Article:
As I progressed through school, the need to do well became more and more tied to my identity. By high school, I know longer felt like I had to do well in school. Instead I had (I can now admit) convinced myself that I wanted to do well in school. I wanted to want to do well in school. In reality, the only thing I actually wanted to do was to learn.

Have to vs. Want to vs. Want to Want to

I think this is an important distinction to make since in most instances, when we say "I want to do something," we really mean some meta-variant of "I want to" like "I want to want to" or "I want to be seen wanting." It's generally pretty easy to distinguish our chores from our goals, that is the "have to" from the "want to." It's often much harder to distinguish our true goals from those we pursue for reasons that are tangential to the goal itself.

For example, back in high school when my identity was tied to how "scholarly" I was, I remember at one point getting really excited about studying for the British Physics Olympiad. At the time, my excitement was grounded in two observations

a. I love learning about physics

b. love solving physics problems

Given these two observations, it seemed only logical I would enjoy pursuing this competition. I Googled a syllabus to follow and bought a massive physics textbook which I convinced myself I would read for fun. I reckoned I would be able to devour the textbook quickly and move on.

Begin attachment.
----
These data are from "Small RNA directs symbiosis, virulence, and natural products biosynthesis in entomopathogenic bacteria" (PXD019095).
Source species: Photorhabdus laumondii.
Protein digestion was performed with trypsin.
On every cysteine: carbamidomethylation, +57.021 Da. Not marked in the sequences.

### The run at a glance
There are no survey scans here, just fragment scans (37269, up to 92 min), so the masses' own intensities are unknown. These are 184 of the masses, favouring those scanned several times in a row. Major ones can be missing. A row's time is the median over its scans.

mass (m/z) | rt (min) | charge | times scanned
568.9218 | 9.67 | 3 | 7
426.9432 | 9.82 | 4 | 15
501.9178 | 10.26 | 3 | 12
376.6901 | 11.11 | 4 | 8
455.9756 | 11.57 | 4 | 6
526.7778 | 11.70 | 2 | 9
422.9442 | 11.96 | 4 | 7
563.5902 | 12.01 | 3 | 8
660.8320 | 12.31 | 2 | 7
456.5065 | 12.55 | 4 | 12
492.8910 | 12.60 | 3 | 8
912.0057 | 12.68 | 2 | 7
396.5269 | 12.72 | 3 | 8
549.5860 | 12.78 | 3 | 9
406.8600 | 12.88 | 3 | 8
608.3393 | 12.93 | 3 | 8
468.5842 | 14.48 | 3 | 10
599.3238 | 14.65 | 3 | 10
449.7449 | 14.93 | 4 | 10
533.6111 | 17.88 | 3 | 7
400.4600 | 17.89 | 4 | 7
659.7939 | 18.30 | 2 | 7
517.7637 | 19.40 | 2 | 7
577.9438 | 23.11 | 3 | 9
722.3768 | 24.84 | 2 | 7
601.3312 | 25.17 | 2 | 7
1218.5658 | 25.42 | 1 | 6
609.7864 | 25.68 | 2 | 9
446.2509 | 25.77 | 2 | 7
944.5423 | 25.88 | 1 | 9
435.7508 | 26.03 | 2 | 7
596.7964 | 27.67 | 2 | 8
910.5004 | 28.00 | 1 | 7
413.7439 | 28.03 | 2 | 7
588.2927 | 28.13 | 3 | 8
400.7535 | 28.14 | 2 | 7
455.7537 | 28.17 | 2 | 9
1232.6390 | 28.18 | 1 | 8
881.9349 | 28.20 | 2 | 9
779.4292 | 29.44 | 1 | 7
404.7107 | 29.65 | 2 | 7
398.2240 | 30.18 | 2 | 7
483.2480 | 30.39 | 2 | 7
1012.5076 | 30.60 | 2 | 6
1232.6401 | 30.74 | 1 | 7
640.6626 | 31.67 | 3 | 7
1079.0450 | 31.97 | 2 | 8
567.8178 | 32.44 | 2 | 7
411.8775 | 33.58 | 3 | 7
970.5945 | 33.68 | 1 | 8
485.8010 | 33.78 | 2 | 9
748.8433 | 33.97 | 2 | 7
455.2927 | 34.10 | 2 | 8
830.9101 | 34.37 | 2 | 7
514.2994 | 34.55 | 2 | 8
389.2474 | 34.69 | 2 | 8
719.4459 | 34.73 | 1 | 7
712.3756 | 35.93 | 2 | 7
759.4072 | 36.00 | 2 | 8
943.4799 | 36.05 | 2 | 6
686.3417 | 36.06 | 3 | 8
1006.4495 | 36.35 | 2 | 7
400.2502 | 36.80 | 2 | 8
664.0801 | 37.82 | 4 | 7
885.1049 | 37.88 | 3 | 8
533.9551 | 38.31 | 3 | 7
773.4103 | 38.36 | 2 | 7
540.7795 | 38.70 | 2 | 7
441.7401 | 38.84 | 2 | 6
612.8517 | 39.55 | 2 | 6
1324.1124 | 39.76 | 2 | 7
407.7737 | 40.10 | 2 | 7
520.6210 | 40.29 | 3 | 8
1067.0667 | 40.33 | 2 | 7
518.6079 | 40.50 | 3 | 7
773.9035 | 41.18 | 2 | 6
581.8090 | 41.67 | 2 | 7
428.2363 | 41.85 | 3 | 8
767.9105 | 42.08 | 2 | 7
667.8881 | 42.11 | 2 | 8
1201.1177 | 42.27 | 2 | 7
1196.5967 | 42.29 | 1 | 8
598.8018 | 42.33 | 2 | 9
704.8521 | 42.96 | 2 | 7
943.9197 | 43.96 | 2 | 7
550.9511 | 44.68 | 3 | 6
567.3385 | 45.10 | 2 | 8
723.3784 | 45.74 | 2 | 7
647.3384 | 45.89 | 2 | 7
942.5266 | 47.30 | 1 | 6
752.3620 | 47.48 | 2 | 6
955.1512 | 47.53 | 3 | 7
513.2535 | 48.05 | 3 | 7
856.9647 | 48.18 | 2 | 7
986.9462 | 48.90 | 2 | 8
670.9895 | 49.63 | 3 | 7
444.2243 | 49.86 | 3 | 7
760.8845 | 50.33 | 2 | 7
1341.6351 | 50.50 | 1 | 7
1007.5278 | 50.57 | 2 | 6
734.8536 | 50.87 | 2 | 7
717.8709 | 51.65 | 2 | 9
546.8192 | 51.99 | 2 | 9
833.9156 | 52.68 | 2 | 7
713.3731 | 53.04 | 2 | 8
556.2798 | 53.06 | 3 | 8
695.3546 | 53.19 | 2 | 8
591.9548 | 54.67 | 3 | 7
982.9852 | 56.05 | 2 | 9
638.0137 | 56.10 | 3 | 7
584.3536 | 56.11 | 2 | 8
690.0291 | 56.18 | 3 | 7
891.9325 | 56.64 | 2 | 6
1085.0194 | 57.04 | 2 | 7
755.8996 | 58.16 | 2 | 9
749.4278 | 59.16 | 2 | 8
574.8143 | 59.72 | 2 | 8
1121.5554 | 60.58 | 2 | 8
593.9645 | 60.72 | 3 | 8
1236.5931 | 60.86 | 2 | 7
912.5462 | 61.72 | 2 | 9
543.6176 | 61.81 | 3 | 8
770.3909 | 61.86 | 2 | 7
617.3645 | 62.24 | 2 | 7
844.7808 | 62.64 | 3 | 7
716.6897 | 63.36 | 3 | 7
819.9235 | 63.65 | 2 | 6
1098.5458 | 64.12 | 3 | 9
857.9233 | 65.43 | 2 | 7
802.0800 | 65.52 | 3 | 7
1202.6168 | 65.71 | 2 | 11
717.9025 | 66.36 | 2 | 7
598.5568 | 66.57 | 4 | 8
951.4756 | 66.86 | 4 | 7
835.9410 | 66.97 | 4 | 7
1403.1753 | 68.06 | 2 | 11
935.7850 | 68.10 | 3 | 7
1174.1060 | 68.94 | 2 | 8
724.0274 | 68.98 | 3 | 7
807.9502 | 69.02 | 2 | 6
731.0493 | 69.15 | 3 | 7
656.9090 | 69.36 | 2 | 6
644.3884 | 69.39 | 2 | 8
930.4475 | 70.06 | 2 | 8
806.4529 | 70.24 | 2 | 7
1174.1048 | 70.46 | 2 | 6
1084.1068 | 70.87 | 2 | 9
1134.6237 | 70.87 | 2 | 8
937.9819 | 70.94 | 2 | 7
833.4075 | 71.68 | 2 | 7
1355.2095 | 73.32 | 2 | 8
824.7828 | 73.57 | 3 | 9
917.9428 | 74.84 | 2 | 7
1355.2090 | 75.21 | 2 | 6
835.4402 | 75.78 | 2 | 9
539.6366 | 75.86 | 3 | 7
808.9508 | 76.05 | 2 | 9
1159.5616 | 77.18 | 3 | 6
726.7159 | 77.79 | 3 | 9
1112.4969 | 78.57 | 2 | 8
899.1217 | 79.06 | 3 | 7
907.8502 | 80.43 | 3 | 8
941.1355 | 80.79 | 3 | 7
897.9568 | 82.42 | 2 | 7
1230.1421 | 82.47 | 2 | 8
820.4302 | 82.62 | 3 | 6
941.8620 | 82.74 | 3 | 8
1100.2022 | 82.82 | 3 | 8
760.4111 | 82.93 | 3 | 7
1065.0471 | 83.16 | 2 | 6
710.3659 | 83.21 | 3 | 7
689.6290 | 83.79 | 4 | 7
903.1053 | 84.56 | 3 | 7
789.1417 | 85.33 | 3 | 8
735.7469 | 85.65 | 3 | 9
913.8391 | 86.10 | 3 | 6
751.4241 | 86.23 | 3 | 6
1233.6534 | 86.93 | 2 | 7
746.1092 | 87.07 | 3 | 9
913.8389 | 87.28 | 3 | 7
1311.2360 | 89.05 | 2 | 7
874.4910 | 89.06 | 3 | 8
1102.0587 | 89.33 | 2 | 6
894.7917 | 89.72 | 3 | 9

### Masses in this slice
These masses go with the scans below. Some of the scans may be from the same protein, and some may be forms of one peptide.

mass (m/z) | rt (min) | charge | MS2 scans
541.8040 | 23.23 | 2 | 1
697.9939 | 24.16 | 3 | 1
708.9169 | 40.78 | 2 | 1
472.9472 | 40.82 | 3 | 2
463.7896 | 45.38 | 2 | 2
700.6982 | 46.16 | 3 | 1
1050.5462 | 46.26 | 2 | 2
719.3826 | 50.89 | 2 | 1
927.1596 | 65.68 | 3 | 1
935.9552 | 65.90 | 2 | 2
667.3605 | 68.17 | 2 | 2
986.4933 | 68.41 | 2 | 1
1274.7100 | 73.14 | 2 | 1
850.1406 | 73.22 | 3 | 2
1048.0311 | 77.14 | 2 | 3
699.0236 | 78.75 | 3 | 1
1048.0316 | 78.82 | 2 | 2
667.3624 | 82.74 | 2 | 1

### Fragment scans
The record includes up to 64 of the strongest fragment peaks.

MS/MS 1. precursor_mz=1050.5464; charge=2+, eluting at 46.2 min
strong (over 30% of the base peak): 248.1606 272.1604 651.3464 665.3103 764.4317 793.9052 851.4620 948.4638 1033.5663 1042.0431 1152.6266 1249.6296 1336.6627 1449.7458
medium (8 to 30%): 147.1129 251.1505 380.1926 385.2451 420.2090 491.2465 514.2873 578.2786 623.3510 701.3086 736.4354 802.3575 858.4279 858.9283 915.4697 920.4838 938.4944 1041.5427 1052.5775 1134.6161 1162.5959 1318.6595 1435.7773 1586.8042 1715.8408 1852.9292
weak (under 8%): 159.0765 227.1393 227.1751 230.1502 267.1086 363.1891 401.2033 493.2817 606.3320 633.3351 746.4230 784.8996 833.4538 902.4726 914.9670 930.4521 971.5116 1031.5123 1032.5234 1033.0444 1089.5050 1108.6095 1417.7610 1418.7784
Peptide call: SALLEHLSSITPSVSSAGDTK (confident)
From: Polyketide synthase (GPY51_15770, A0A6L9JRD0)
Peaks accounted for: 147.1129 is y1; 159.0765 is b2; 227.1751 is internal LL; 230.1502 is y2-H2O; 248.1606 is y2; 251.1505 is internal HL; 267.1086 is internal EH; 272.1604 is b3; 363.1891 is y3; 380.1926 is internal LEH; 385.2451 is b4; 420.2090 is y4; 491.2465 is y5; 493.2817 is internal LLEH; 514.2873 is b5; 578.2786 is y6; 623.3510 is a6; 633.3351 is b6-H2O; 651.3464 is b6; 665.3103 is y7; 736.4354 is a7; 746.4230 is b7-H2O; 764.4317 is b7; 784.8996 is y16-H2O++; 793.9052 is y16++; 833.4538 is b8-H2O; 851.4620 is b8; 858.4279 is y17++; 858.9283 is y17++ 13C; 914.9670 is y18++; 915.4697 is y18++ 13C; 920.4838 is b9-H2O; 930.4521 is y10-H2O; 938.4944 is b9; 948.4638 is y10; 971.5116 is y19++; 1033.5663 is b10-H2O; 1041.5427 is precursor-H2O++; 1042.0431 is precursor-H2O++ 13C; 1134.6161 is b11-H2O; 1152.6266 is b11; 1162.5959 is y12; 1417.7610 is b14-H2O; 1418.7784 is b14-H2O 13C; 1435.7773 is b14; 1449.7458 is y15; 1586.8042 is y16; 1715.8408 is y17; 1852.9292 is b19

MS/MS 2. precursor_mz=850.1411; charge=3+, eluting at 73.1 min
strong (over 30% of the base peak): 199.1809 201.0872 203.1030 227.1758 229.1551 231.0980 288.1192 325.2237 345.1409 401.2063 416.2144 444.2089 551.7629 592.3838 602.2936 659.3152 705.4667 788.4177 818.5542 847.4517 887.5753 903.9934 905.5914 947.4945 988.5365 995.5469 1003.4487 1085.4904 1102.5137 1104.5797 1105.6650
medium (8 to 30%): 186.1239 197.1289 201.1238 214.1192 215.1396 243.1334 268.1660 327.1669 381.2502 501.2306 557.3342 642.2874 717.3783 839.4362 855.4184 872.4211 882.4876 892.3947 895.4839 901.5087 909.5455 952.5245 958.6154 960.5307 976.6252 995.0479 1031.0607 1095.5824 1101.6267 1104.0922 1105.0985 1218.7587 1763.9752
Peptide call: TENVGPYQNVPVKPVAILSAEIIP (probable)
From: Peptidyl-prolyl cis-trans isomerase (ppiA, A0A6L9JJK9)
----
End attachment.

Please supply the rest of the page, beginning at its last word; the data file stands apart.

Not only did I get through less than 10 pages of this 650 page textbook, the last time I opened it was to put it on my desk as a laptop stand. So why was I not able to spur myself to hustle and study?

Maybe the material was dry, maybe the textbook was badly written or maybe, which is much harder to personally admit, I wanted to want to be the type of person that reads Physics textbooks in their free time. Maybe I wanted to want to do well in this competition, maybe I liked the idea of being this type of person more than I did the idea of putting in the effort to become that person.

That's not to say that we have to pursue a goal purely for the end goal itself. In fact, we often pursue goals because of all of the tangential side benefits in addition to the actual goal. Like learning to become a better strategist in your quest to become a chess champion. Or a faster runner in your quest to make it to the NFL. However, being honest with yourself, like a muscle, is something that can only be strengthened by use.

Noticing Patterns in Your Goals